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Writing for Story
Jon Franklin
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Writing for Story

4.02  ·  Rating details ·  389 ratings  ·  61 reviews
It's the new nonfiction: the creative hybrid combining the readability and excitement of fiction with the best of expository prose; the innovative genre that has been awarded virtually every Pulitzer Prize for literary journalism since 1979. In this book, an undisputed master of the great American nonfiction short story shares his secrets.
Paperback, 288 pages
Published May 5th 1987 by Signet (first published June 30th 1986)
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Average rating 4.02  · 
Rating details
 ·  389 ratings  ·  61 reviews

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Eric Smith
Apr 15, 2014 rated it really liked it  ·  review of another edition
Shelves: non-fiction, writing
This is an unusual book about writing, at least in my experience, because it is more prescriptive than usual. Rather than give advice on sentences and paragraphs, or even style and symbolism, it focuses on structure. Franklin stresses that every writer outlines their stories, even if only in their head, but he goes much further. He states that every story should have an outline consisting of five lines of three words each. The outline must be a perfect structure for the story with each word chos ...more
Dave Allen
Dec 29, 2014 rated it it was amazing  ·  review of another edition
I bought this as a textbook for a college journalism class almost 30 years ago. I finally read it front to back, and was enthralled. While dealing with non-fiction story writing, it's the best instruction I've seen for aspiring fiction writers.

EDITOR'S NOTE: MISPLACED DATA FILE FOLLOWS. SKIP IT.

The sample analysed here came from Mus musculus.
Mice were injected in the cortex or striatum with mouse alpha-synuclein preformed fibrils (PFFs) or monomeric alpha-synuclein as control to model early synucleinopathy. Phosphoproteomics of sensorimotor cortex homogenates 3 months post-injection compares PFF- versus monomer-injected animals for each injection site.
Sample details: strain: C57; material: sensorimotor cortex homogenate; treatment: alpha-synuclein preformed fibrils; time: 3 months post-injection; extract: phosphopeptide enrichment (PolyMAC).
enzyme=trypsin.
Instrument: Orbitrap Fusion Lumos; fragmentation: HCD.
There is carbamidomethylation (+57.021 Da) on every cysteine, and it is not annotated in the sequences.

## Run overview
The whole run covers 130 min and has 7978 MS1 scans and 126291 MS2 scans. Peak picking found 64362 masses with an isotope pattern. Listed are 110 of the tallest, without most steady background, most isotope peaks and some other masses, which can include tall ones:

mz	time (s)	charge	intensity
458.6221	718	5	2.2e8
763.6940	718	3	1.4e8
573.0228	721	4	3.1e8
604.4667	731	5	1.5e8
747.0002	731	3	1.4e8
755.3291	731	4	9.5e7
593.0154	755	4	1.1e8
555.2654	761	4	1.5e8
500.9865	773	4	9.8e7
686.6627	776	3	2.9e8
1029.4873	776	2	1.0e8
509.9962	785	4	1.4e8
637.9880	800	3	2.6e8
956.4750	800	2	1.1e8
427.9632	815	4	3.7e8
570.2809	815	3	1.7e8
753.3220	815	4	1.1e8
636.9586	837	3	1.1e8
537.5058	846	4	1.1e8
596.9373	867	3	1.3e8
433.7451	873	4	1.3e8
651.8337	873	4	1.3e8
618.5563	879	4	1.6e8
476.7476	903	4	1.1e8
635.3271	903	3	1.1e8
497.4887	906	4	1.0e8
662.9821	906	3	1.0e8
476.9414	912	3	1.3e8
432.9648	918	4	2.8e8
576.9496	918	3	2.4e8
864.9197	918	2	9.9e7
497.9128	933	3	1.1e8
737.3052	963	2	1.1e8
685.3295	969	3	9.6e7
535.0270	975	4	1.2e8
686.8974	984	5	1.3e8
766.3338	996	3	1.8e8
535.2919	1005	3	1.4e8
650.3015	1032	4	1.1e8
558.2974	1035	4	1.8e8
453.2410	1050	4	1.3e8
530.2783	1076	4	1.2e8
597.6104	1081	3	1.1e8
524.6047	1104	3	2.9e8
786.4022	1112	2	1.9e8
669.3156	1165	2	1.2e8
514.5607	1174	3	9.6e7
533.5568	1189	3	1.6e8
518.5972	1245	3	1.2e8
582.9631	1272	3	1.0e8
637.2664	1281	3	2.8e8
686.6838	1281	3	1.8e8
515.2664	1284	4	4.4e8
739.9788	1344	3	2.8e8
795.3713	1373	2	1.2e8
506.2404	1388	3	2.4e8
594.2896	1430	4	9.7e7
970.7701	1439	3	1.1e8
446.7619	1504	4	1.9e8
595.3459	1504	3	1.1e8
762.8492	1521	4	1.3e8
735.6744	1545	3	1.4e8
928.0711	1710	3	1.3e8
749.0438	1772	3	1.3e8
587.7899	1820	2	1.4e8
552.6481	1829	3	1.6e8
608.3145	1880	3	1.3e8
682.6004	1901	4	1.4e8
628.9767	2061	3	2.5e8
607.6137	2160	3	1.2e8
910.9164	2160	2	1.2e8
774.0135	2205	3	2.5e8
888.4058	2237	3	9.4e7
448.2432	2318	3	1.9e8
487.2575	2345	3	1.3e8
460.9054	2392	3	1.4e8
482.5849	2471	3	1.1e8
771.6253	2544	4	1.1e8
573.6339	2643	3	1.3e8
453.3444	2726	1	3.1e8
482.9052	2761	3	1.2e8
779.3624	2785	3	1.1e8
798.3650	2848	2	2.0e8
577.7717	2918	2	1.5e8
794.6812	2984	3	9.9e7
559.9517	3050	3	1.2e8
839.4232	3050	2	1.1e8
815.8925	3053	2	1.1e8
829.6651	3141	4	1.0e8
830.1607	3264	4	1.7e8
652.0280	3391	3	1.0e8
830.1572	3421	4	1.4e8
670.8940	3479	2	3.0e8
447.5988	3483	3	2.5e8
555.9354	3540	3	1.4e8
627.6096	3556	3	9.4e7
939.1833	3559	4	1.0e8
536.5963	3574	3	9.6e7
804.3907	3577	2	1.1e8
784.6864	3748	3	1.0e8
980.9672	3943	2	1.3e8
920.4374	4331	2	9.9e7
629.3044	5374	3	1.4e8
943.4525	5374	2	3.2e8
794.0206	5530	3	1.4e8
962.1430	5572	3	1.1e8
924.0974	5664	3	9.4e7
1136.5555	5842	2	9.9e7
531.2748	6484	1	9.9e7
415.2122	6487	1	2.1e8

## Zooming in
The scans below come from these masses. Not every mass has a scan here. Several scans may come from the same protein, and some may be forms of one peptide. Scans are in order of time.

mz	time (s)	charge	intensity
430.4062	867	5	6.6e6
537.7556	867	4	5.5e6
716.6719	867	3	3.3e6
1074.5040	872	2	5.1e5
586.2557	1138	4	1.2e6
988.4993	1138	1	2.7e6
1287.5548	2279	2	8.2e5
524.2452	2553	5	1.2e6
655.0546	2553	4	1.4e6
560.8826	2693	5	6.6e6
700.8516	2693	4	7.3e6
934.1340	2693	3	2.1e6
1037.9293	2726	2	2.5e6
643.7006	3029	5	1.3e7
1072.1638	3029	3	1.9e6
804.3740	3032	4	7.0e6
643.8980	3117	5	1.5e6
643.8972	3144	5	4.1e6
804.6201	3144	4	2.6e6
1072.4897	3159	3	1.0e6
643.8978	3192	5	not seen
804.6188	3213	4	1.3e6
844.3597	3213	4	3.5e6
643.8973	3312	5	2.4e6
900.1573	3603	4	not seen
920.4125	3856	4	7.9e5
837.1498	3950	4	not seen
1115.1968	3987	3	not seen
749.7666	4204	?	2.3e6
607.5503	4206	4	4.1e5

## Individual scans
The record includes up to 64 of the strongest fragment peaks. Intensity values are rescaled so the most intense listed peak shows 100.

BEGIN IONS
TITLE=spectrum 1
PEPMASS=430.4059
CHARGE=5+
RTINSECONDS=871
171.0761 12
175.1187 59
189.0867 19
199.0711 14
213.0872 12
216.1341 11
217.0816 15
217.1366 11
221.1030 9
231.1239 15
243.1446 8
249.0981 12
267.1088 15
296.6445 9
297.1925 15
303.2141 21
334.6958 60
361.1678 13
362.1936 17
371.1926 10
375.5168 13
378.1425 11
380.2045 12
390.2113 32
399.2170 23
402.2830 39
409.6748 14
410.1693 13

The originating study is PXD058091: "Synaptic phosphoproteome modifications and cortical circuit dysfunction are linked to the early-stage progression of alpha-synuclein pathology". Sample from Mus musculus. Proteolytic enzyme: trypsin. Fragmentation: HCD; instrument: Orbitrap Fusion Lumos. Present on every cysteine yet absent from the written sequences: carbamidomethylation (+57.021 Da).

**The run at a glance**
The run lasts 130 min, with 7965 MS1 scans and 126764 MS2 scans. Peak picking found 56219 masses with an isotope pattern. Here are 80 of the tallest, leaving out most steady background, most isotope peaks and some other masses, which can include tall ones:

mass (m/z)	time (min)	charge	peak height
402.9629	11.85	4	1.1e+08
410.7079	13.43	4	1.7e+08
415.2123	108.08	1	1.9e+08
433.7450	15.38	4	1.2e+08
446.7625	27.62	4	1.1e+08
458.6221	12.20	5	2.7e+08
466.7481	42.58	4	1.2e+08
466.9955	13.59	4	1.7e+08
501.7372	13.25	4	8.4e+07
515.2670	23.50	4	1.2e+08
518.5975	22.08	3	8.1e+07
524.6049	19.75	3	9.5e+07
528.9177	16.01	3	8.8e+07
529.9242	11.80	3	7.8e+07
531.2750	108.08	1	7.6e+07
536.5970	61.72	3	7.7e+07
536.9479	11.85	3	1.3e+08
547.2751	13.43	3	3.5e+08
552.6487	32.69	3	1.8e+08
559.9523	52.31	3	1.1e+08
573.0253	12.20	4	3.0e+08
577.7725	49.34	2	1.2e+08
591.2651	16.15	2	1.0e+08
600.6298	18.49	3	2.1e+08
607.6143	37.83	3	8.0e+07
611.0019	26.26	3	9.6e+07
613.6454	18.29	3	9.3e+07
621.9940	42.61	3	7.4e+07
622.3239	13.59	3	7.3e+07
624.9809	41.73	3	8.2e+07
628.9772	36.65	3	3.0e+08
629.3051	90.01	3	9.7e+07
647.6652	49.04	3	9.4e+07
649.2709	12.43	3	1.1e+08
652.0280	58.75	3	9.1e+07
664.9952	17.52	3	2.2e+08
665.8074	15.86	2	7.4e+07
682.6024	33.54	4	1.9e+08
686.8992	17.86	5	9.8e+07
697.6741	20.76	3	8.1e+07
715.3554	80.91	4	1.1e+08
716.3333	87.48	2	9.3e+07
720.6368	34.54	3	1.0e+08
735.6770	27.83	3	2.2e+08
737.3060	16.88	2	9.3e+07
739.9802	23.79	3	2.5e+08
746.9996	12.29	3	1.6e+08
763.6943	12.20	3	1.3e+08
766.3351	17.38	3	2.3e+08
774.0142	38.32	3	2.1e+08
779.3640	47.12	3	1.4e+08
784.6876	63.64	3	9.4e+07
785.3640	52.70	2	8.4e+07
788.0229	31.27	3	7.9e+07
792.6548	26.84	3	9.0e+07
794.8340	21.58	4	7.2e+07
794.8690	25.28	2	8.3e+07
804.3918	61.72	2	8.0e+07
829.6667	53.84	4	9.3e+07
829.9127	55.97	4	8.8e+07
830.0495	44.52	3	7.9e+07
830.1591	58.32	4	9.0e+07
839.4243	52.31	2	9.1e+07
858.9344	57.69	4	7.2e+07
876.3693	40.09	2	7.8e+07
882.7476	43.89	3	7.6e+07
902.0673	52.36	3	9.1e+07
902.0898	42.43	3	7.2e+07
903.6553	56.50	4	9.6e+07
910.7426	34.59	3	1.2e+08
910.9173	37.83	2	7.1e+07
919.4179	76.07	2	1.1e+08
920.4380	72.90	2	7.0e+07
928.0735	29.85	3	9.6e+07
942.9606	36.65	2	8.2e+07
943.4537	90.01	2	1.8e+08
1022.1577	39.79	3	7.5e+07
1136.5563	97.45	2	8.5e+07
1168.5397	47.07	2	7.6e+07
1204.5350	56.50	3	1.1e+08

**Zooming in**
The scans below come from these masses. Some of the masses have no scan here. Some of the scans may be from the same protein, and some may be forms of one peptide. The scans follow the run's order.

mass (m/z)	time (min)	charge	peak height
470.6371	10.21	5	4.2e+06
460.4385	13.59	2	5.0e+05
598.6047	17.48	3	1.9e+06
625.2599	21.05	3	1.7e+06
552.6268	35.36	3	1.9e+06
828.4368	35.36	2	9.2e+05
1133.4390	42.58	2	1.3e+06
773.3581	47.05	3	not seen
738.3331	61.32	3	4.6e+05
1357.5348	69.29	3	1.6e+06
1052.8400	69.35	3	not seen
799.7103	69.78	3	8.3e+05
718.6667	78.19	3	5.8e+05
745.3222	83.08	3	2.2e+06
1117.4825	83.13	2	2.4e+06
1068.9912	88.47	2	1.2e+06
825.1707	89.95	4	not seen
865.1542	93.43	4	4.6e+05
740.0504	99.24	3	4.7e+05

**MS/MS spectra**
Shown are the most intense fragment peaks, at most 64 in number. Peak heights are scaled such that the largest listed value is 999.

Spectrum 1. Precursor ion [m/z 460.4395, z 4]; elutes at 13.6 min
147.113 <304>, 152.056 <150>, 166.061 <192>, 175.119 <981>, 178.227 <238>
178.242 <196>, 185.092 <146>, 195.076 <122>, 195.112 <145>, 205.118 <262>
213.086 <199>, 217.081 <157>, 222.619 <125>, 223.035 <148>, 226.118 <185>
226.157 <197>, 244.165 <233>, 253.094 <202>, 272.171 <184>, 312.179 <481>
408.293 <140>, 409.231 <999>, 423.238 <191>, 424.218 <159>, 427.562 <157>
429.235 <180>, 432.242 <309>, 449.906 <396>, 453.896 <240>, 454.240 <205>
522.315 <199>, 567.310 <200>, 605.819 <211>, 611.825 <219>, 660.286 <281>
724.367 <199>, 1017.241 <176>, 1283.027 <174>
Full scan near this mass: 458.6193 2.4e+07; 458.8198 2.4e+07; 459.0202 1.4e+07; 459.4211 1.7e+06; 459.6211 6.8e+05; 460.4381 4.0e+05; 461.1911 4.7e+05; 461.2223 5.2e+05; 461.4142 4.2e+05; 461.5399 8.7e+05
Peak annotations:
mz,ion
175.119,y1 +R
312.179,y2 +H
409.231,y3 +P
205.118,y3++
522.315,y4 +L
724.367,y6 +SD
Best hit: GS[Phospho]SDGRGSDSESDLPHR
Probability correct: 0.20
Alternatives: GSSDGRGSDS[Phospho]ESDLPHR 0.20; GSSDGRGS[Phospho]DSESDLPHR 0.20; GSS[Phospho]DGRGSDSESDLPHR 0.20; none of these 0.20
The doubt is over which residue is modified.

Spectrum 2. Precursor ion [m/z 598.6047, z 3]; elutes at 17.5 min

A Pulitzer Prize winning reporter, Jon Franklin, true to the Truman Capote school of writing non-fiction in a fiction style, breaks story-telling down into individual sections, with separate dedicated to structure, outlining, focus, transitions, etc... ...more
George Sr.
Mar 14, 2012 rated it really liked it  ·  review of another edition
At first it reminded me of Aristotle's "Poetics" with its description of the nonfiction short story. Then it turned to a conversational hands-on description of how to write a story. A little dated with its references to typewriters and 3x5 cards, but otherwise quite good.
Kate M. Colby
I have mixed feelings about this book, and I'll start with bad so I can end on the good. The book is clearly outdated, both in some of its mechanical references and the author's mindset toward genre fiction. Throughout, the author writes with arrogance and speaks down to the reader. That being said, the craft advice is actually well-presented. The author provides clear methodologies, useful information about outlining, structuring, and polishing, and ample examples of these techniques. Most help ...more
Andrew Diamond
Mar 12, 2018 rated it really liked it  ·  review of another edition
This book contains excellent practical advice on how to define, structure, and outline your story. Franklin emphasizes the need to clearly define the story before writing by expressing it in series of simple statements that explain character, conflict (or complication, as he calls it) and resolution. If you can't clearly express the three C's, you're not ready to start writing.

Franklin repeatedly emphasizes the value of clear, lucid, straightforward prose that conveys the substance o
Carolina Castro
May 28, 2018 rated it it was amazing  ·  review of another edition